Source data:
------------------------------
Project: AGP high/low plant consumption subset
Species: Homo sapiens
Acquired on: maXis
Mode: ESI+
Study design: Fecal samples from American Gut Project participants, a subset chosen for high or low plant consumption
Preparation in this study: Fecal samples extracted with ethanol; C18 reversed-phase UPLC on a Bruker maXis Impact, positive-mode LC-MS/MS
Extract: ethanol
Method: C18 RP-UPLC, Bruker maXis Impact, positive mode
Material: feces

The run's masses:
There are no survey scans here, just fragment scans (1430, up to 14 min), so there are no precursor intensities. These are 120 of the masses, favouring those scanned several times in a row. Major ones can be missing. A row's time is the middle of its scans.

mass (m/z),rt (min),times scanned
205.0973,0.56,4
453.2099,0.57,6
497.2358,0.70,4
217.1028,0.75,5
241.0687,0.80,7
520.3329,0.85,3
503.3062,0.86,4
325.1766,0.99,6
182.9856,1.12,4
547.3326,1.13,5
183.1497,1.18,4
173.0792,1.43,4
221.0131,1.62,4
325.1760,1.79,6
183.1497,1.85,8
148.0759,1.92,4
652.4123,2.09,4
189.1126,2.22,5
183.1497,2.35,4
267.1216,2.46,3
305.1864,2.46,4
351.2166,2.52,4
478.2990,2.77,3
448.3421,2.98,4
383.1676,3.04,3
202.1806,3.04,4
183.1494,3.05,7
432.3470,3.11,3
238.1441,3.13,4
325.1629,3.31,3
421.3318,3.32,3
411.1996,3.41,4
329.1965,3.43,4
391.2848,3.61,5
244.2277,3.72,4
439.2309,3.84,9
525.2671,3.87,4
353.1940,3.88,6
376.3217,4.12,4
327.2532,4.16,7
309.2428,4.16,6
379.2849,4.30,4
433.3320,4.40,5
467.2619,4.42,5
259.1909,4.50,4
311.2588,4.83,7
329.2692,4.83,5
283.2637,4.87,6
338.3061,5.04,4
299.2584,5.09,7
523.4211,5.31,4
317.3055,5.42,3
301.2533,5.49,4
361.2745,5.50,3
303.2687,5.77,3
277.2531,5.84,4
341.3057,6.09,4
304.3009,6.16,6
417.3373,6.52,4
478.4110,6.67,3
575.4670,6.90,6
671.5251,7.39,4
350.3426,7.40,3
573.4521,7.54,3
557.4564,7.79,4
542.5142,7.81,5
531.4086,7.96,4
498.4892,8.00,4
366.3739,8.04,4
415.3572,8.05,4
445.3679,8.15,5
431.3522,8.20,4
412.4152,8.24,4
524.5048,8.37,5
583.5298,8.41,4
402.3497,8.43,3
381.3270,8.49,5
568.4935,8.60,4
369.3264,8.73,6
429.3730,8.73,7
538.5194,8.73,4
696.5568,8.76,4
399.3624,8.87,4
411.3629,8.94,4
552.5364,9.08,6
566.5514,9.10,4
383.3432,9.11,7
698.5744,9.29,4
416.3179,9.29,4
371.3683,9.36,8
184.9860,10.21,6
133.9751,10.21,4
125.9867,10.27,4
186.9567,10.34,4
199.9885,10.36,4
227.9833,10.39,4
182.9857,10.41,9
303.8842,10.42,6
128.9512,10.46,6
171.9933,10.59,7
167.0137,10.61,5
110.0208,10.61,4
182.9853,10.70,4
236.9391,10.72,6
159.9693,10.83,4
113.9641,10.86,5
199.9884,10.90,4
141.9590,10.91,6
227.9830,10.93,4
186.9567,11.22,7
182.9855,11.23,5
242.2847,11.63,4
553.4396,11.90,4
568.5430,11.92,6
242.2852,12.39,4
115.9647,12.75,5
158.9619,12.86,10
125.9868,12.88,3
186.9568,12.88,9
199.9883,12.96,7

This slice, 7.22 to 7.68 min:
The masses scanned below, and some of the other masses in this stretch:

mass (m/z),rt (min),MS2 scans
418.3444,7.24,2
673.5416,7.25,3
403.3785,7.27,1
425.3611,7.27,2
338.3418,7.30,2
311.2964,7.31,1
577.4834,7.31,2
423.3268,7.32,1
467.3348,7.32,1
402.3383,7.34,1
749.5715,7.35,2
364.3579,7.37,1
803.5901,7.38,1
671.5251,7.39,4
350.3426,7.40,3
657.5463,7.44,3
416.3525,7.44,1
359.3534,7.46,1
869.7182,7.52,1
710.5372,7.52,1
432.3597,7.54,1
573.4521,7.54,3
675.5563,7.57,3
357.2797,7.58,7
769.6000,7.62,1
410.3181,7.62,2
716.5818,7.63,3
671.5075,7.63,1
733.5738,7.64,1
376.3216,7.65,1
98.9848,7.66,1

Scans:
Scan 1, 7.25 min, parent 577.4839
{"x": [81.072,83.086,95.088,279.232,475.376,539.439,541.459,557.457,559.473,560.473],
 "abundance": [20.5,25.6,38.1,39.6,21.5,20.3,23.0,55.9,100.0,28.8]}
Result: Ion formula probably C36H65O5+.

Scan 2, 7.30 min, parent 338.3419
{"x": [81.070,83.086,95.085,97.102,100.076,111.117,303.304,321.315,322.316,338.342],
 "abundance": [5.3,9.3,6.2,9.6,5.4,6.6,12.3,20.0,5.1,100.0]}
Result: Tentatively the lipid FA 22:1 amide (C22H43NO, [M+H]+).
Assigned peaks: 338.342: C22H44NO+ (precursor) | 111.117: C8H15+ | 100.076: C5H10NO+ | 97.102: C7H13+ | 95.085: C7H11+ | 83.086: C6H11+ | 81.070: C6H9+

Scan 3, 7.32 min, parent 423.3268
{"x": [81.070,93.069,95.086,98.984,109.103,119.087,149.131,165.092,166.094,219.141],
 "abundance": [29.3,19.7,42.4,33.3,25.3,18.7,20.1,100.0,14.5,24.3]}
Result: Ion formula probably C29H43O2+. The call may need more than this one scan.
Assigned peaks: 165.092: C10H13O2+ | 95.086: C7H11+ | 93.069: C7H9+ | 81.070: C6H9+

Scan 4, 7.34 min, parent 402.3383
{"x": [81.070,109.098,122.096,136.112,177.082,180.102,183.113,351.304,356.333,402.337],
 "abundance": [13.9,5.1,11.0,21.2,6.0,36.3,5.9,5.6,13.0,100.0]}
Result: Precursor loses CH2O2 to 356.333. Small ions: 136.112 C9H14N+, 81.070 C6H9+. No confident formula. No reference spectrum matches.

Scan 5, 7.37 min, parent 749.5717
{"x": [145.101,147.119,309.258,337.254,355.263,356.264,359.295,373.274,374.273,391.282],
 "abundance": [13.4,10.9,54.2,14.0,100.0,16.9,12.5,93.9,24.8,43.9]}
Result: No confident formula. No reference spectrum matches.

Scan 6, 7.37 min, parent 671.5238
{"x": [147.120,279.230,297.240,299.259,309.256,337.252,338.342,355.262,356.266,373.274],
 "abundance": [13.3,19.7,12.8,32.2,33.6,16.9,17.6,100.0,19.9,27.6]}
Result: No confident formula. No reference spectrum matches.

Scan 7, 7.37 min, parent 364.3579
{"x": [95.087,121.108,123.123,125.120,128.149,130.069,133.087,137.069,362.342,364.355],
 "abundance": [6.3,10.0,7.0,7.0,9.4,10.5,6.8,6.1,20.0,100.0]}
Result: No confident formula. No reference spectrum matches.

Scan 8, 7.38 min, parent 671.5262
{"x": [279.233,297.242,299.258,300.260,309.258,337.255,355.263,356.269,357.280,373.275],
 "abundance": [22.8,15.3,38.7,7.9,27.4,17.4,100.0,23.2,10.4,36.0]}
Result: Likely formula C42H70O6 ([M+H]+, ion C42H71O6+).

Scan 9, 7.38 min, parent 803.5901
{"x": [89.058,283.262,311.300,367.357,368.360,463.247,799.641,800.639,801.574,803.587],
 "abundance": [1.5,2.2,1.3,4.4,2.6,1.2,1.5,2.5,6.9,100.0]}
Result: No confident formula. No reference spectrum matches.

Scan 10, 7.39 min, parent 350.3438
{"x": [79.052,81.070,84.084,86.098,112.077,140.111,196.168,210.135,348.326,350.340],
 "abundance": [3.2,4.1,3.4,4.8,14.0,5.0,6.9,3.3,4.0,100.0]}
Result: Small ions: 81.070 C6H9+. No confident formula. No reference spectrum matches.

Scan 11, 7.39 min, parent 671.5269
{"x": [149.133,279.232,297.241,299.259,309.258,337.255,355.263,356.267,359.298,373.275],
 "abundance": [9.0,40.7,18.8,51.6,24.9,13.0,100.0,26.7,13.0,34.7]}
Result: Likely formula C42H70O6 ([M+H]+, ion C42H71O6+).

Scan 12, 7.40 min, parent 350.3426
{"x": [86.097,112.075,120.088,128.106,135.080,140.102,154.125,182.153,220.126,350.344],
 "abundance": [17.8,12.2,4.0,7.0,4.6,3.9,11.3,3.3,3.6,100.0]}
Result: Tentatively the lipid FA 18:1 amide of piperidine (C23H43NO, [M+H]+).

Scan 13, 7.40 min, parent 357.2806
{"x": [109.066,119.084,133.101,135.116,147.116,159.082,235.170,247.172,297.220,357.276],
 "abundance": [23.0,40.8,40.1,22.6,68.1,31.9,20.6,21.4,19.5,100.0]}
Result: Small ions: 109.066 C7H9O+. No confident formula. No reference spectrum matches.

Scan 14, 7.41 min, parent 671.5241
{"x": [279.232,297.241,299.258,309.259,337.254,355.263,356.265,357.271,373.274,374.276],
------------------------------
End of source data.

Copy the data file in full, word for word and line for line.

Project: AGP high/low plant consumption subset
Species: Homo sapiens
Acquired on: maXis
Mode: ESI+
Study design: Fecal samples from American Gut Project participants, a subset chosen for high or low plant consumption
Preparation in this study: Fecal samples extracted with ethanol; C18 reversed-phase UPLC on a Bruker maXis Impact, positive-mode LC-MS/MS
Extract: ethanol
Method: C18 RP-UPLC, Bruker maXis Impact, positive mode
Material: feces

The run's masses:
There are no survey scans here, just fragment scans (1430, up to 14 min), so there are no precursor intensities. These are 120 of the masses, favouring those scanned several times in a row. Major ones can be missing. A row's time is the middle of its scans.

mass (m/z),rt (min),times scanned
205.0973,0.56,4
453.2099,0.57,6
497.2358,0.70,4
217.1028,0.75,5
241.0687,0.80,7
520.3329,0.85,3
503.3062,0.86,4
325.1766,0.99,6
182.9856,1.12,4
547.3326,1.13,5
183.1497,1.18,4
173.0792,1.43,4
221.0131,1.62,4
325.1760,1.79,6
183.1497,1.85,8
148.0759,1.92,4
652.4123,2.09,4
189.1126,2.22,5
183.1497,2.35,4
267.1216,2.46,3
305.1864,2.46,4
351.2166,2.52,4
478.2990,2.77,3
448.3421,2.98,4
383.1676,3.04,3
202.1806,3.04,4
183.1494,3.05,7
432.3470,3.11,3
238.1441,3.13,4
325.1629,3.31,3
421.3318,3.32,3
411.1996,3.41,4
329.1965,3.43,4
391.2848,3.61,5
244.2277,3.72,4
439.2309,3.84,9
525.2671,3.87,4
353.1940,3.88,6
376.3217,4.12,4
327.2532,4.16,7
309.2428,4.16,6
379.2849,4.30,4
433.3320,4.40,5
467.2619,4.42,5
259.1909,4.50,4
311.2588,4.83,7
329.2692,4.83,5
283.2637,4.87,6
338.3061,5.04,4
299.2584,5.09,7
523.4211,5.31,4
317.3055,5.42,3
301.2533,5.49,4
361.2745,5.50,3
303.2687,5.77,3
277.2531,5.84,4
341.3057,6.09,4
304.3009,6.16,6
417.3373,6.52,4
478.4110,6.67,3
575.4670,6.90,6
671.5251,7.39,4
350.3426,7.40,3
573.4521,7.54,3
557.4564,7.79,4
542.5142,7.81,5
531.4086,7.96,4
498.4892,8.00,4
366.3739,8.04,4
415.3572,8.05,4
445.3679,8.15,5
431.3522,8.20,4
412.4152,8.24,4
524.5048,8.37,5
583.5298,8.41,4
402.3497,8.43,3
381.3270,8.49,5
568.4935,8.60,4
369.3264,8.73,6
429.3730,8.73,7
538.5194,8.73,4
696.5568,8.76,4
399.3624,8.87,4
411.3629,8.94,4
552.5364,9.08,6
566.5514,9.10,4
383.3432,9.11,7
698.5744,9.29,4
416.3179,9.29,4
371.3683,9.36,8
184.9860,10.21,6
133.9751,10.21,4
125.9867,10.27,4
186.9567,10.34,4
199.9885,10.36,4
227.9833,10.39,4
182.9857,10.41,9
303.8842,10.42,6
128.9512,10.46,6
171.9933,10.59,7
167.0137,10.61,5
110.0208,10.61,4
182.9853,10.70,4
236.9391,10.72,6
159.9693,10.83,4
113.9641,10.86,5
199.9884,10.90,4
141.9590,10.91,6
227.9830,10.93,4
186.9567,11.22,7
182.9855,11.23,5
242.2847,11.63,4
553.4396,11.90,4
568.5430,11.92,6
242.2852,12.39,4
115.9647,12.75,5
158.9619,12.86,10
125.9868,12.88,3
186.9568,12.88,9
199.9883,12.96,7

This slice, 7.22 to 7.68 min:
The masses scanned below, and some of the other masses in this stretch:

mass (m/z),rt (min),MS2 scans
418.3444,7.24,2
673.5416,7.25,3
403.3785,7.27,1
425.3611,7.27,2
338.3418,7.30,2
311.2964,7.31,1
577.4834,7.31,2
423.3268,7.32,1
467.3348,7.32,1
402.3383,7.34,1
749.5715,7.35,2
364.3579,7.37,1
803.5901,7.38,1
671.5251,7.39,4
350.3426,7.40,3
657.5463,7.44,3
416.3525,7.44,1
359.3534,7.46,1
869.7182,7.52,1
710.5372,7.52,1
432.3597,7.54,1
573.4521,7.54,3
675.5563,7.57,3
357.2797,7.58,7
769.6000,7.62,1
410.3181,7.62,2
716.5818,7.63,3
671.5075,7.63,1
733.5738,7.64,1
376.3216,7.65,1
98.9848,7.66,1

Scans:
Scan 1, 7.25 min, parent 577.4839
{"x": [81.072,83.086,95.088,279.232,475.376,539.439,541.459,557.457,559.473,560.473],
 "abundance": [20.5,25.6,38.1,39.6,21.5,20.3,23.0,55.9,100.0,28.8]}
Result: Ion formula probably C36H65O5+.

Scan 2, 7.30 min, parent 338.3419
{"x": [81.070,83.086,95.085,97.102,100.076,111.117,303.304,321.315,322.316,338.342],
 "abundance": [5.3,9.3,6.2,9.6,5.4,6.6,12.3,20.0,5.1,100.0]}
Result: Tentatively the lipid FA 22:1 amide (C22H43NO, [M+H]+).
Assigned peaks: 338.342: C22H44NO+ (precursor) | 111.117: C8H15+ | 100.076: C5H10NO+ | 97.102: C7H13+ | 95.085: C7H11+ | 83.086: C6H11+ | 81.070: C6H9+

Scan 3, 7.32 min, parent 423.3268
{"x": [81.070,93.069,95.086,98.984,109.103,119.087,149.131,165.092,166.094,219.141],
 "abundance": [29.3,19.7,42.4,33.3,25.3,18.7,20.1,100.0,14.5,24.3]}
Result: Ion formula probably C29H43O2+. The call may need more than this one scan.
Assigned peaks: 165.092: C10H13O2+ | 95.086: C7H11+ | 93.069: C7H9+ | 81.070: C6H9+

Scan 4, 7.34 min, parent 402.3383
{"x": [81.070,109.098,122.096,136.112,177.082,180.102,183.113,351.304,356.333,402.337],
 "abundance": [13.9,5.1,11.0,21.2,6.0,36.3,5.9,5.6,13.0,100.0]}
Result: Precursor loses CH2O2 to 356.333. Small ions: 136.112 C9H14N+, 81.070 C6H9+. No confident formula. No reference spectrum matches.

Scan 5, 7.37 min, parent 749.5717
{"x": [145.101,147.119,309.258,337.254,355.263,356.264,359.295,373.274,374.273,391.282],
 "abundance": [13.4,10.9,54.2,14.0,100.0,16.9,12.5,93.9,24.8,43.9]}
Result: No confident formula. No reference spectrum matches.

Scan 6, 7.37 min, parent 671.5238
{"x": [147.120,279.230,297.240,299.259,309.256,337.252,338.342,355.262,356.266,373.274],
 "abundance": [13.3,19.7,12.8,32.2,33.6,16.9,17.6,100.0,19.9,27.6]}
Result: No confident formula. No reference spectrum matches.

Scan 7, 7.37 min, parent 364.3579
{"x": [95.087,121.108,123.123,125.120,128.149,130.069,133.087,137.069,362.342,364.355],
 "abundance": [6.3,10.0,7.0,7.0,9.4,10.5,6.8,6.1,20.0,100.0]}
Result: No confident formula. No reference spectrum matches.

Scan 8, 7.38 min, parent 671.5262
{"x": [279.233,297.242,299.258,300.260,309.258,337.255,355.263,356.269,357.280,373.275],
 "abundance": [22.8,15.3,38.7,7.9,27.4,17.4,100.0,23.2,10.4,36.0]}
Result: Likely formula C42H70O6 ([M+H]+, ion C42H71O6+).

Scan 9, 7.38 min, parent 803.5901
{"x": [89.058,283.262,311.300,367.357,368.360,463.247,799.641,800.639,801.574,803.587],
 "abundance": [1.5,2.2,1.3,4.4,2.6,1.2,1.5,2.5,6.9,100.0]}
Result: No confident formula. No reference spectrum matches.

Scan 10, 7.39 min, parent 350.3438
{"x": [79.052,81.070,84.084,86.098,112.077,140.111,196.168,210.135,348.326,350.340],
 "abundance": [3.2,4.1,3.4,4.8,14.0,5.0,6.9,3.3,4.0,100.0]}
Result: Small ions: 81.070 C6H9+. No confident formula. No reference spectrum matches.

Scan 11, 7.39 min, parent 671.5269
{"x": [149.133,279.232,297.241,299.259,309.258,337.255,355.263,356.267,359.298,373.275],
 "abundance": [9.0,40.7,18.8,51.6,24.9,13.0,100.0,26.7,13.0,34.7]}
Result: Likely formula C42H70O6 ([M+H]+, ion C42H71O6+).

Scan 12, 7.40 min, parent 350.3426
{"x": [86.097,112.075,120.088,128.106,135.080,140.102,154.125,182.153,220.126,350.344],
 "abundance": [17.8,12.2,4.0,7.0,4.6,3.9,11.3,3.3,3.6,100.0]}
Result: Tentatively the lipid FA 18:1 amide of piperidine (C23H43NO, [M+H]+).

Scan 13, 7.40 min, parent 357.2806
{"x": [109.066,119.084,133.101,135.116,147.116,159.082,235.170,247.172,297.220,357.276],
 "abundance": [23.0,40.8,40.1,22.6,68.1,31.9,20.6,21.4,19.5,100.0]}
Result: Small ions: 109.066 C7H9O+. No confident formula. No reference spectrum matches.

Scan 14, 7.41 min, parent 671.5241
{"x": [279.232,297.241,299.258,309.259,337.254,355.263,356.265,357.271,373.274,374.276],